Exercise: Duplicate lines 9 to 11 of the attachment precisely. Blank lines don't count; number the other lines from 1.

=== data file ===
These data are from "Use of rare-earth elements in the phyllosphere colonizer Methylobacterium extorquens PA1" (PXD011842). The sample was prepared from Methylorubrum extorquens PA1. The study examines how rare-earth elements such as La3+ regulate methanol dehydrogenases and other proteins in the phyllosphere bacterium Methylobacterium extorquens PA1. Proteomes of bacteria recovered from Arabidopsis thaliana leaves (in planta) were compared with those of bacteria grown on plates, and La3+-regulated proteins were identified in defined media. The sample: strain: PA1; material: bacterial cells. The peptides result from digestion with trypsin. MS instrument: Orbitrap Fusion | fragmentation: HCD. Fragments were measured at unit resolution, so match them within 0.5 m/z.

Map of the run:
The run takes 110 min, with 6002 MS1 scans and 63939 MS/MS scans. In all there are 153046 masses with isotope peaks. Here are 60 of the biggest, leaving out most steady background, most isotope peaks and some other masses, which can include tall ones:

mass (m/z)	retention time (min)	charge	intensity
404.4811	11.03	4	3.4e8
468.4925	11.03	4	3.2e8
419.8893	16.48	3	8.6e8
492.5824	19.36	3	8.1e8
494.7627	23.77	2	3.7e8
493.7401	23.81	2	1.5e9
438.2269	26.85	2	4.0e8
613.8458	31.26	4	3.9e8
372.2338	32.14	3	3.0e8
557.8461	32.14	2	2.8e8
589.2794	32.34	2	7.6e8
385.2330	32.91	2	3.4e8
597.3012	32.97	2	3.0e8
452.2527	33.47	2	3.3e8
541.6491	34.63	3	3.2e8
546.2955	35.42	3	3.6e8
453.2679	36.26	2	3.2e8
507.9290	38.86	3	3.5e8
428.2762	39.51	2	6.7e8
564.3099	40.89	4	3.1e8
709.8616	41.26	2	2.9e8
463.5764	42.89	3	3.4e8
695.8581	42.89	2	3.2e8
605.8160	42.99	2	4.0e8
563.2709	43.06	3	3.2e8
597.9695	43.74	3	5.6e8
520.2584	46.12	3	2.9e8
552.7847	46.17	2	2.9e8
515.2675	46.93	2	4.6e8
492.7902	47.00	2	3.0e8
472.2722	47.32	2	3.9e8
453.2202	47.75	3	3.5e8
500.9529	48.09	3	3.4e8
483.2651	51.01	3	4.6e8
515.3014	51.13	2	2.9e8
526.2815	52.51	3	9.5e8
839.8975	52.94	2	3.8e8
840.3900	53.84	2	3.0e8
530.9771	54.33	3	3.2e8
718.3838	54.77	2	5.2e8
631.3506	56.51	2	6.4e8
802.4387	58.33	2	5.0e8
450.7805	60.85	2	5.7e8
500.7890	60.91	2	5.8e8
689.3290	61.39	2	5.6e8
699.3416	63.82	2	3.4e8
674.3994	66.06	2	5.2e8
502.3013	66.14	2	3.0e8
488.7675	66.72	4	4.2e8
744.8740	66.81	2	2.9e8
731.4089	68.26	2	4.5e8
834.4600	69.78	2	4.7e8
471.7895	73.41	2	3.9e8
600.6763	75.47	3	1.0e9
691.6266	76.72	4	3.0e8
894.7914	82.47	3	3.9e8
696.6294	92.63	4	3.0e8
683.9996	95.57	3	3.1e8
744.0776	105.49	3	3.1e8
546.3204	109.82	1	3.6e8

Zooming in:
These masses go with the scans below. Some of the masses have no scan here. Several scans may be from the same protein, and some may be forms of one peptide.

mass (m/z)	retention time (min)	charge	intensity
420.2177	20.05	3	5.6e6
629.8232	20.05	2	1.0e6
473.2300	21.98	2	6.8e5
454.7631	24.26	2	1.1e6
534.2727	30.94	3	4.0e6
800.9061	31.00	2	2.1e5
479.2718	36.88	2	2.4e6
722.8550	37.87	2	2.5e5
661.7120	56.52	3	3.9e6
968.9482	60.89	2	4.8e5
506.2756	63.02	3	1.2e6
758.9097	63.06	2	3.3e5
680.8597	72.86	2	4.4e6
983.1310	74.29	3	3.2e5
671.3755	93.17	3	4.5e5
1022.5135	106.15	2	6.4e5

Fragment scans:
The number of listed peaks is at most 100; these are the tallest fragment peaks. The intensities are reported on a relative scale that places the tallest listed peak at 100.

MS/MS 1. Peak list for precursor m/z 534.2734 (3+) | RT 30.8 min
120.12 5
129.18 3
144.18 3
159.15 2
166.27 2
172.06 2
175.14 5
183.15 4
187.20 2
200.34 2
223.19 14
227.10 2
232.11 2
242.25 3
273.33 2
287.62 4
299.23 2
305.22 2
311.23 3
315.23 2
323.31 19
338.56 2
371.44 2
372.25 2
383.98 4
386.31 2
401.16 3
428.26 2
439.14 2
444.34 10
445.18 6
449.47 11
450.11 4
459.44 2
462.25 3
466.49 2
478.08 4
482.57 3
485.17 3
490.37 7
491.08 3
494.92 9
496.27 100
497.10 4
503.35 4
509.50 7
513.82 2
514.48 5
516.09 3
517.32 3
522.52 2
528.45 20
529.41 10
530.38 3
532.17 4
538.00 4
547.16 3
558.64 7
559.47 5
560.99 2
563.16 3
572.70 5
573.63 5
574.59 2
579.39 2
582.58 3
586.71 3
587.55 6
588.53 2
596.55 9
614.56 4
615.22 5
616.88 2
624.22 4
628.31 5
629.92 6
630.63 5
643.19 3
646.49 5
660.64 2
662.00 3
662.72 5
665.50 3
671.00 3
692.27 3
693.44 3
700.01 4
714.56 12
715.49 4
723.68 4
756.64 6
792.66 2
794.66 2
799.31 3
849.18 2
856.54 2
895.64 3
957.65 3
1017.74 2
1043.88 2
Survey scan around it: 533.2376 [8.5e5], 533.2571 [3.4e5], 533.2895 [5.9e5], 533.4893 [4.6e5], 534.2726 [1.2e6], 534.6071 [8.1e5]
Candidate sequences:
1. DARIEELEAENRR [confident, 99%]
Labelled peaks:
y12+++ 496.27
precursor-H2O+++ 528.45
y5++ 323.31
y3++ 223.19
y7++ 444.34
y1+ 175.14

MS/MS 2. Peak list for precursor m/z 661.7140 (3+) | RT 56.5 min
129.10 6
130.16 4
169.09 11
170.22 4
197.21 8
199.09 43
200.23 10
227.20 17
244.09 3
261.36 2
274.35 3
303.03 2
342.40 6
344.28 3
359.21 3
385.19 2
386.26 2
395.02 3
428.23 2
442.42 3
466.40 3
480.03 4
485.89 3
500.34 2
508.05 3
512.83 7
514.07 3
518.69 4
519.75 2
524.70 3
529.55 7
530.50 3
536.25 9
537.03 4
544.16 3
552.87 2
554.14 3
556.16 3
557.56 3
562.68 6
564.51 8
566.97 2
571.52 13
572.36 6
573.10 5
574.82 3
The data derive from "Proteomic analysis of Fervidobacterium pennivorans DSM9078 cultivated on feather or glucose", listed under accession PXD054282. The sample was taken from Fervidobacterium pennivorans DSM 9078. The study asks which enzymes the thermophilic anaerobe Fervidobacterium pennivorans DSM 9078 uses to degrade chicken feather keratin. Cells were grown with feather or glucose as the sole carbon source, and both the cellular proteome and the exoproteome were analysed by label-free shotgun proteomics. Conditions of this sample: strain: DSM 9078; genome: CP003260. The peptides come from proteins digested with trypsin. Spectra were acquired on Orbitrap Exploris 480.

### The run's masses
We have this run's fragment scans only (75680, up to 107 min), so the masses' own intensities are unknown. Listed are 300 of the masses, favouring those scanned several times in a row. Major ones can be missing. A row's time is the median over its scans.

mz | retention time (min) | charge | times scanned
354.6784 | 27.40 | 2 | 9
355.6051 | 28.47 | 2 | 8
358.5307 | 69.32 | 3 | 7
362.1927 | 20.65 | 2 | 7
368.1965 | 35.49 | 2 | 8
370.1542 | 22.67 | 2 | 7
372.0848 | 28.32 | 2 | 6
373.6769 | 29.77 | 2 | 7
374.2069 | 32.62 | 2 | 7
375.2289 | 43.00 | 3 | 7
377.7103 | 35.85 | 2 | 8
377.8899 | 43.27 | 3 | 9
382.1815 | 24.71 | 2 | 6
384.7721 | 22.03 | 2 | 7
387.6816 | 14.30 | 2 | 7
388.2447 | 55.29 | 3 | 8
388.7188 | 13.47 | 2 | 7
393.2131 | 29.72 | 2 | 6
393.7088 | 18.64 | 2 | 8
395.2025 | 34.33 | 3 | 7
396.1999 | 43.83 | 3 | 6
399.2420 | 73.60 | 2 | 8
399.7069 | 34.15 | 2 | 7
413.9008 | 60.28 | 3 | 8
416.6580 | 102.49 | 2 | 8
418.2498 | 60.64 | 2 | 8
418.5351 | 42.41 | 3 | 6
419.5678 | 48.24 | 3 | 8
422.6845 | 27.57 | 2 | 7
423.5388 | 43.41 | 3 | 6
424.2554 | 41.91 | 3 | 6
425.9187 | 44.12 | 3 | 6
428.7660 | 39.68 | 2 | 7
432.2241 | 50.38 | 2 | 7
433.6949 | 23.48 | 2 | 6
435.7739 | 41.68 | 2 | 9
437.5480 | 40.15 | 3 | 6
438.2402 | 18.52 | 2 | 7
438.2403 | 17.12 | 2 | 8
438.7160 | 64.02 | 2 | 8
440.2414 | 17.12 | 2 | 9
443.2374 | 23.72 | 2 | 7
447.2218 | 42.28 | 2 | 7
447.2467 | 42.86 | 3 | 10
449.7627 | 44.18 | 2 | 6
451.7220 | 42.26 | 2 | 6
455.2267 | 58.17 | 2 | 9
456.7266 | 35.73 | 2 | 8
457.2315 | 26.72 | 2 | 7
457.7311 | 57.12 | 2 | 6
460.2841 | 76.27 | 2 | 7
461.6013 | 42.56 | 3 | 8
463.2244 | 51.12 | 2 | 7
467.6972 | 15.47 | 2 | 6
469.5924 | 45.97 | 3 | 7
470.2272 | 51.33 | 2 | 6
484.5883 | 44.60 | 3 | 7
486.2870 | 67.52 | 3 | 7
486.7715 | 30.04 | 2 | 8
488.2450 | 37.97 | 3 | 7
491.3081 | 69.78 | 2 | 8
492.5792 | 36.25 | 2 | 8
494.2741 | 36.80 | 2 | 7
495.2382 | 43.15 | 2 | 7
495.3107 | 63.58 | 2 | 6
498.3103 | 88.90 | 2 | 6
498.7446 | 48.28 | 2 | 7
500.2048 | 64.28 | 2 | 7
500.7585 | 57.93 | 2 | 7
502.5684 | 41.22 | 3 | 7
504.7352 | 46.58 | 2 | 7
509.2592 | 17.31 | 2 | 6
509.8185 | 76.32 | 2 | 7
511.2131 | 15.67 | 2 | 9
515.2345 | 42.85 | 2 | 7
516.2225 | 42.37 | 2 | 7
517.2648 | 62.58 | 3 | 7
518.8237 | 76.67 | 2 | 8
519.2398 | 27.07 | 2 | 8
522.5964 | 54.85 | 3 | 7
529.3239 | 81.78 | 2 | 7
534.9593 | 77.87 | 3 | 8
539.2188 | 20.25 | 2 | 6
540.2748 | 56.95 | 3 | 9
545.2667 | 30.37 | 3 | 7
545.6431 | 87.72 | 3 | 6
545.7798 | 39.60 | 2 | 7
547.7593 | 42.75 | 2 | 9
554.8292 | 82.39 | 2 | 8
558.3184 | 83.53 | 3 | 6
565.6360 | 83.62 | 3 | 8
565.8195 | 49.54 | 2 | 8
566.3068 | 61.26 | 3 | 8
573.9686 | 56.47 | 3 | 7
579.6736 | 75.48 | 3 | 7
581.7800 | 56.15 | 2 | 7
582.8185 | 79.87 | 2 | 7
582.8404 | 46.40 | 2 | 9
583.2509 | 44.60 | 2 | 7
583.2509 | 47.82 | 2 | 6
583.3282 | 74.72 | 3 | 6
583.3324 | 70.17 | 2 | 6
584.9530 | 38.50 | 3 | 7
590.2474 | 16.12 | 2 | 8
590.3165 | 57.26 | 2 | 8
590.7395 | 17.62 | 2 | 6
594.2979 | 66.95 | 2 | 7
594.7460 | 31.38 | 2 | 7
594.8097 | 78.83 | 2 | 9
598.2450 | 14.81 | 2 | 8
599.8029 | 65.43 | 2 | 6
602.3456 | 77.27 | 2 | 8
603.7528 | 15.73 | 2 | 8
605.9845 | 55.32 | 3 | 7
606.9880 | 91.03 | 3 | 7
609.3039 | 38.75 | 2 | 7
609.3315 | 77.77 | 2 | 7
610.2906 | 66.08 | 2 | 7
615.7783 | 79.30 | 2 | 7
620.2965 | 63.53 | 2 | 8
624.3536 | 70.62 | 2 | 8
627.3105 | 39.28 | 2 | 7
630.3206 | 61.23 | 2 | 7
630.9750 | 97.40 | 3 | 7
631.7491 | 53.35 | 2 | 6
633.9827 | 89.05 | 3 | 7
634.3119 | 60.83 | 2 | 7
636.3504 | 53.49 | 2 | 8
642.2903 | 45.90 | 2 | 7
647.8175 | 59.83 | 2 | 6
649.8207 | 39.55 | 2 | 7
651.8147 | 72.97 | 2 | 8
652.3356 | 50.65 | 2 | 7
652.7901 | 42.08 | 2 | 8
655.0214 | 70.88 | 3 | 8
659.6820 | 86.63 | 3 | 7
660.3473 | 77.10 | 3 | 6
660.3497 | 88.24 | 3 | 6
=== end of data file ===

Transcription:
494.7627	23.77	2	3.7e8
493.7401	23.81	2	1.5e9
438.2269	26.85	2	4.0e8